Finding the right Systems and Organizations Controls (SOC 2) auditor for your organization
By Patrick Murray, chief product officer, Tugboat Logic
Given the heightened scrutiny and due diligence organizations place on their vendors nowadays, growing organizations need SOC 2 as a part of the security program – and that involves selecting an auditor that will best fit your unique needs. This article serves as a quick and comprehensive guide on the key considerations CTOs must make as they select the right auditor for SOC 2. These considerations include reputation, experience, opportunity cost, and actual cost.
So, you’re thinking about SOC 2 certification…
If you’ve reached the point where you’re seeking an auditor, you’ve probably already decided that a SOC 2 certification is necessary. If you’re still on the fence, however, here are a few reasons why it’s important. First off, it’s a competitive advantage for your company. Some organizations have lost deals because they didn’t have the right security certifications. Potential customers want to see proof that you can keep their data secure. And it’s likely your competitors have SOC 2 and are clearing the security due diligence phase of the sales cycle. Given the heightened scrutiny and due diligence organizations place on their vendors nowadays, you’re going to need SOC 2 in order to do business. So, you’re better off starting the SOC 2 preparations now.
Once you’ve made the decision to pursue your SOC 2 certification, finding an auditor is crucial.
Key considerations when choosing an auditor
Selecting an auditor can be a daunting process. What questions should you ask? What should you be evaluating? Here are some of the primary areas to consider.
Reputation is important. You want an auditor who is known to be reputable. Most people think of the “Big Four” auditors (Deloitte, Ernst & Young, PricewaterhouseCoopers and KPMG), but these aren’t the only players in town. There are many smaller auditors out there for consideration. That said, you do want to pick an auditor with a national presence, with customers around the country. It’s important to ask about this. To fully vet their reputation, do both formal customers and back-channel reference checks.
Opportunity cost is key. Many times, people think first about the cost of certification, but opportunity costs are a more important consideration. The SOC 2 certification process is probably going to cost you a minimum of $20,000-$40,000. Sales staff may be trying to land $500,000 deals, so the size of the potential deal outweighs the cost of getting SOC 2 certification needed to land those deals.
Experience and expertise matter. Some firms gin up specious certification reports for their customers, so you need to dig deeper than their marketing claims. Determine what other certifications and assessments the auditor is qualified to perform. This is important in case you do need to get another certification; that way, you won’t have to switch auditors and re-do the evaluation and process. You should also examine what types of customers the auditor has worked with previously for SOC 2 certification, in terms of industry and company type. Your auditor doesn’t have to be an expert about your industry, but it certainly helps to work with one who knows your industry and its nuances.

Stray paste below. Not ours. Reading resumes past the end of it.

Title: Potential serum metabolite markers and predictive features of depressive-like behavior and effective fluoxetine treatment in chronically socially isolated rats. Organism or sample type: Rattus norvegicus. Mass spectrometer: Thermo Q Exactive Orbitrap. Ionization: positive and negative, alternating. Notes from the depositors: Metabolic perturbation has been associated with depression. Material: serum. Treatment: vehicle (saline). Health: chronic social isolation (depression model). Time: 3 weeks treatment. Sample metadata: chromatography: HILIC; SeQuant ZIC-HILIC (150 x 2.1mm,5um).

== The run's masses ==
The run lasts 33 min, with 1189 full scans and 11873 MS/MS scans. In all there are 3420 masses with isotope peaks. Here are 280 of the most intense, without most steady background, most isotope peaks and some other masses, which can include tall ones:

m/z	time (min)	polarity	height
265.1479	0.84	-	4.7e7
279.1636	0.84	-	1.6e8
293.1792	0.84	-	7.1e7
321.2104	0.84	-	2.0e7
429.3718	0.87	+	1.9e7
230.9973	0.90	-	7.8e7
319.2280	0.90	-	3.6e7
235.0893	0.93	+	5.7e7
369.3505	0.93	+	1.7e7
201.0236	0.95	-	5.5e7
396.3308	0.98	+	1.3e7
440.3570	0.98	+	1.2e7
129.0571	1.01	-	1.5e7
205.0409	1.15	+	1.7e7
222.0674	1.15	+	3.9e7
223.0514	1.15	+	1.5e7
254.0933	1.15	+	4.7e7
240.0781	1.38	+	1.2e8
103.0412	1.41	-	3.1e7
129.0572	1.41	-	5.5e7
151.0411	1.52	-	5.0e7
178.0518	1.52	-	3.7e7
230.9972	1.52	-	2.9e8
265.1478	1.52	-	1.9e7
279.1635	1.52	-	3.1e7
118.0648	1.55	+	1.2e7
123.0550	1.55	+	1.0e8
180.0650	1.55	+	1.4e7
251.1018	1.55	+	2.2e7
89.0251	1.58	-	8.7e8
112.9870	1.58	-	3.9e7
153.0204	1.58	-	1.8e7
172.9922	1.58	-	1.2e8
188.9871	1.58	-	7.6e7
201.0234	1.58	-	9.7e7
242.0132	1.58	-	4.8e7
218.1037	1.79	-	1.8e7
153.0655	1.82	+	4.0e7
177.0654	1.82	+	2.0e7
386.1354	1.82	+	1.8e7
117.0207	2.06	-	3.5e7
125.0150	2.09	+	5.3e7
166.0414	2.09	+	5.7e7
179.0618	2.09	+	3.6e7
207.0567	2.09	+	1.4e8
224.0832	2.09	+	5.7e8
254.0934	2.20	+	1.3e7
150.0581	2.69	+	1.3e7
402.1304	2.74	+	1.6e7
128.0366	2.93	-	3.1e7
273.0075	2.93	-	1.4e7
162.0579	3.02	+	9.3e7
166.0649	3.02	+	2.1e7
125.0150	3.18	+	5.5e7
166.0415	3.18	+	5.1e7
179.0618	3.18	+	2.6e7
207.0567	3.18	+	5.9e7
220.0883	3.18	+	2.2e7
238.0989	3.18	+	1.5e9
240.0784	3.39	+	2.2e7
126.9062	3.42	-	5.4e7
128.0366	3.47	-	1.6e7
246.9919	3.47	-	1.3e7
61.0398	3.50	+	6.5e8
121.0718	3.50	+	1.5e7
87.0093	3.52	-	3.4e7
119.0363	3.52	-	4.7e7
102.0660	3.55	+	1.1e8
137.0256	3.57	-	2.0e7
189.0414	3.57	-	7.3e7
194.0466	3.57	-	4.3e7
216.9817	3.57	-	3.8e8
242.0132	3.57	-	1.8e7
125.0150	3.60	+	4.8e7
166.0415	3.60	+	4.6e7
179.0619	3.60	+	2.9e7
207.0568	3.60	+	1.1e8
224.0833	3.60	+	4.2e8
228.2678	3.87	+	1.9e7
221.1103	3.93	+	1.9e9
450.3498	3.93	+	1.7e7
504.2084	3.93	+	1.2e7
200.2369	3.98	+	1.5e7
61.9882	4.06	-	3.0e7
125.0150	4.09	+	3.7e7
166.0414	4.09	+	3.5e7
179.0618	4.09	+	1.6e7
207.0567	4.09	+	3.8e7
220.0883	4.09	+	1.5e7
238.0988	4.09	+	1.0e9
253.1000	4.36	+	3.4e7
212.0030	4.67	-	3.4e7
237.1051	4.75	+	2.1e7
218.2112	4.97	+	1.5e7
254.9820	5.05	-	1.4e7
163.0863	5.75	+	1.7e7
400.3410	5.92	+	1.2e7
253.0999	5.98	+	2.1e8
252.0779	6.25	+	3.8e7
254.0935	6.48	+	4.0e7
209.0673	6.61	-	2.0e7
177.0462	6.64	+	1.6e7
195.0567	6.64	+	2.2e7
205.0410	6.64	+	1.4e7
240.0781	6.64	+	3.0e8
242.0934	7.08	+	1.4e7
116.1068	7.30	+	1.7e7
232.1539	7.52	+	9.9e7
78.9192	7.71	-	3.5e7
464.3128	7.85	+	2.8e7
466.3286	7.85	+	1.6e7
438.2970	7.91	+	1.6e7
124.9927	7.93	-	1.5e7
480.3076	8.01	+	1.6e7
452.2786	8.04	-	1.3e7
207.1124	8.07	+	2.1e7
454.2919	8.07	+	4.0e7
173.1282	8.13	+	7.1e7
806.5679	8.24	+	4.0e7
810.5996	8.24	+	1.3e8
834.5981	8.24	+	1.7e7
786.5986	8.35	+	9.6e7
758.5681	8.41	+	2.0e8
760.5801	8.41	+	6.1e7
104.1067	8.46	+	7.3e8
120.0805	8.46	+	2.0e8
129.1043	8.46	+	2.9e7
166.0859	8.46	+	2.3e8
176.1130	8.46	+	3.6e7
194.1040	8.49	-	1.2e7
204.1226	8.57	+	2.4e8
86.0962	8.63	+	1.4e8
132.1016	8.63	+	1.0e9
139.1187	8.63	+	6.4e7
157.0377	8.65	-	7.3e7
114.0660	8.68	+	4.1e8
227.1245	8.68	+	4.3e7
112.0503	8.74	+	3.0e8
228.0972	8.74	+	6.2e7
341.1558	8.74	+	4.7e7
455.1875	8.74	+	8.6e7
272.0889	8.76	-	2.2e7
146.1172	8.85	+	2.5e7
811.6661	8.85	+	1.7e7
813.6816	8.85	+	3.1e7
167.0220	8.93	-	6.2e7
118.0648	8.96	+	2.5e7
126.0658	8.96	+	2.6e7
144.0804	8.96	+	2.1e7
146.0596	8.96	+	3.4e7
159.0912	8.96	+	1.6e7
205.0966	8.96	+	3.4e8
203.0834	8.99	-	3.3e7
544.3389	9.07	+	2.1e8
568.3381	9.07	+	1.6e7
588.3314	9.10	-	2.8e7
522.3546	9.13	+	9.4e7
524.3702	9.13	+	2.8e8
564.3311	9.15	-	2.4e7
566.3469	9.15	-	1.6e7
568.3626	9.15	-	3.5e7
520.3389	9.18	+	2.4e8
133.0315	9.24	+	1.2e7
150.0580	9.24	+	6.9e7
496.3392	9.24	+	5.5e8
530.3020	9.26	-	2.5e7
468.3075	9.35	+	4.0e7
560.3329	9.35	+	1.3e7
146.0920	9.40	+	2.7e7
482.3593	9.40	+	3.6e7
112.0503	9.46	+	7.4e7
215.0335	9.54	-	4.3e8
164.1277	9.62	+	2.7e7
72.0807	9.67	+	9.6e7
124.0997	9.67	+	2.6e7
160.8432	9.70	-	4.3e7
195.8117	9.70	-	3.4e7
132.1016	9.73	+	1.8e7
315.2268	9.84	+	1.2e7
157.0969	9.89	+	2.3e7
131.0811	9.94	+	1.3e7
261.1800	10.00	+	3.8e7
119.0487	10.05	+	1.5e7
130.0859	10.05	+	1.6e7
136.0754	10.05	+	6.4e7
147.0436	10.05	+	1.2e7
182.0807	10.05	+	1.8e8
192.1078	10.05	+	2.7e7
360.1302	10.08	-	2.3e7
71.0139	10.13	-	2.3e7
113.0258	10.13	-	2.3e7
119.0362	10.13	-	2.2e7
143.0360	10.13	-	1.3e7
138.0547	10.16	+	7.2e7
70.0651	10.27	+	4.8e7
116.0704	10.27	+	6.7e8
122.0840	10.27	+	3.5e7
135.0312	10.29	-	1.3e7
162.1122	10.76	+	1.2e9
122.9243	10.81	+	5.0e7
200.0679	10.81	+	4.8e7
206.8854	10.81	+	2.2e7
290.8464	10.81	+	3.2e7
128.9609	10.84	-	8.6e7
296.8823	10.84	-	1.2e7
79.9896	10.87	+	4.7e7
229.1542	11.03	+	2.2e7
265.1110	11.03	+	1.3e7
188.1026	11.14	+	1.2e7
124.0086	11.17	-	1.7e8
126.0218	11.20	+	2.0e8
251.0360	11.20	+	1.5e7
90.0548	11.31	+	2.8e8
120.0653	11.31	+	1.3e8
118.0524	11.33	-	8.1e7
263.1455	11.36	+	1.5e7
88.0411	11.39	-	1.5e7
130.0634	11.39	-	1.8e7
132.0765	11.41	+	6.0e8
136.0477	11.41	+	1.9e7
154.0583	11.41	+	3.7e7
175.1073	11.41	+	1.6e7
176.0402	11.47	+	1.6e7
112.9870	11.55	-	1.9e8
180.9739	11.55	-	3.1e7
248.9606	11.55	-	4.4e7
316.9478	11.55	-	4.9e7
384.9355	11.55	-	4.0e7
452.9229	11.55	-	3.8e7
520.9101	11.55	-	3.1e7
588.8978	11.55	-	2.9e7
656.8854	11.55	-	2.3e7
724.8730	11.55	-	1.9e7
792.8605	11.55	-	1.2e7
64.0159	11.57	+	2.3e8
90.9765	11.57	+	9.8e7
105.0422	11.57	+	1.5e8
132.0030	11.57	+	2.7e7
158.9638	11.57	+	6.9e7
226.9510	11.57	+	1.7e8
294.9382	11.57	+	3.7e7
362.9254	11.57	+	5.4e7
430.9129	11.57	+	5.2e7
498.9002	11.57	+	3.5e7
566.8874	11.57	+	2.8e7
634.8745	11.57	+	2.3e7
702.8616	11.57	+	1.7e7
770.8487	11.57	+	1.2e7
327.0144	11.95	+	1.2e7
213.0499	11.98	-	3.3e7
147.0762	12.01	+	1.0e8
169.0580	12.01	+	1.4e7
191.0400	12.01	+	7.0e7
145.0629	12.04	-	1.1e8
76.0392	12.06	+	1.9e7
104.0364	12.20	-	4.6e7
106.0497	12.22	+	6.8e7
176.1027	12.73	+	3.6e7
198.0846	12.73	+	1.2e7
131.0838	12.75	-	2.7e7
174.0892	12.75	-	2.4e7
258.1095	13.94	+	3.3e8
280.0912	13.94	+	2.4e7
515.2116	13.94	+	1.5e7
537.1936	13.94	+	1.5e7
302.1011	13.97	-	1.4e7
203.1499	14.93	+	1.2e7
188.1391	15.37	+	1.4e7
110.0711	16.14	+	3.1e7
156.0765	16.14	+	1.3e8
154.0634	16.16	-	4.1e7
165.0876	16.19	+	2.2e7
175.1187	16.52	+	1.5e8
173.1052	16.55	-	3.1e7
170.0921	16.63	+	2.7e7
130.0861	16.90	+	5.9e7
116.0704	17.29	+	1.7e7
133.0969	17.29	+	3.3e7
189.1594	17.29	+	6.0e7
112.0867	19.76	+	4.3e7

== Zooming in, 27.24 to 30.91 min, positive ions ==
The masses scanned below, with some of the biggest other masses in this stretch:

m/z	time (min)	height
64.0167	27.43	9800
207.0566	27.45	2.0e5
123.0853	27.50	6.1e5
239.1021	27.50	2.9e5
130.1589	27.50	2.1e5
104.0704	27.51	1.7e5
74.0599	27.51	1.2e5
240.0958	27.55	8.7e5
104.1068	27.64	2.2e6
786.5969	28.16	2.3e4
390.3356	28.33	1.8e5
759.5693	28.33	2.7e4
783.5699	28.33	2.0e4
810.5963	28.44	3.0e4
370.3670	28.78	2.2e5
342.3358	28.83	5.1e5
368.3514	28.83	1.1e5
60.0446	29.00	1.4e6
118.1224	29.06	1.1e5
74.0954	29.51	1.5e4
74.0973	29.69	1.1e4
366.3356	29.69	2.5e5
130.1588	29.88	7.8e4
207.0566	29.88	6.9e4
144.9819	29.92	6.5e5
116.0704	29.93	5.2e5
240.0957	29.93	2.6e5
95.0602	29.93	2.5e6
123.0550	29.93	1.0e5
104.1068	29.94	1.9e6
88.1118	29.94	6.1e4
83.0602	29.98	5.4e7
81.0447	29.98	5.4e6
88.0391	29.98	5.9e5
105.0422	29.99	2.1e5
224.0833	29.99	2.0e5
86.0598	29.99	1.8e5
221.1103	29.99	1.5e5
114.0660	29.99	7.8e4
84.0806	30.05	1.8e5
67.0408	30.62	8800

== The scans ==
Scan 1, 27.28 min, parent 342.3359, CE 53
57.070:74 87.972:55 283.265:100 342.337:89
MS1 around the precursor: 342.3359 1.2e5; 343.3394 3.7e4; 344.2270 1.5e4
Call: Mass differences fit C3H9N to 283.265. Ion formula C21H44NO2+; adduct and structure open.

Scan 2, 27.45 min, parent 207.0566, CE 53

And last but not least, there’s cost. The biggest auditors can often be expensive for smaller companies that are price-sensitive. However, you can’t go wrong with getting certified by any of them, since they are experts. And the maxim “You get what you pay for” certainly applies for certified public accountant (CPA) firms. Now, that’s not to say that you can’t find affordable and quality audit firms out there. But don’t let a low-price quote be a major factor in your decision, because you’re likely to pay for it later with wasted time and money.
Some organizations have had buyer’s remorse with large, well-known auditors whose prices were too good to be true and ended up paying for another auditor to help them complete the audit process. Yes, getting a SOC 2 can be expensive. Yes, it takes time to evaluate different auditors. Yes, it’s a lot of work to get a security audit. All the more reason to make sure that you’re getting what you paid for by doing careful vetting before committing to an auditor.
Security must be front and center
It can be tempting to push security to the back burner during a time of growth. But the reality is that in this digital age, security is more important than ever. Your customers and prospects know that, and they’re looking for assurance that you’ve got what it takes to protect their data and networks from harm.
Having a SOC 2 certification helps pave the way for easier conversations with sales prospects and partners. It also forces your engineers and execs to participate in becoming more security-aware, creating a stronger culture of security. Use the key considerations above to fully vet your SOC 2 auditor candidates to find the one that will best serve your organization’s goals.
About the Author
Patrick Murray is Chief Product Officer and early founding member of Tugboat Logic, the Security Assurance Platform that helps demystify and automate the process of managing your InfoSec program. He has over 20 years of experience in product management at both early-stage security startups and public companies such as Zenprise, DataVisor, and Websense. He specializes in building new companies from the ground up to thriving businesses and has built products across a variety of security areas including Web security, cloud security, mobile security, email security, data loss prevention, and online fraud prevention. He can be reached online at https://www.linkedin.com/in/patrickgmurray/ and at our company website https://www.tugboatlogic.com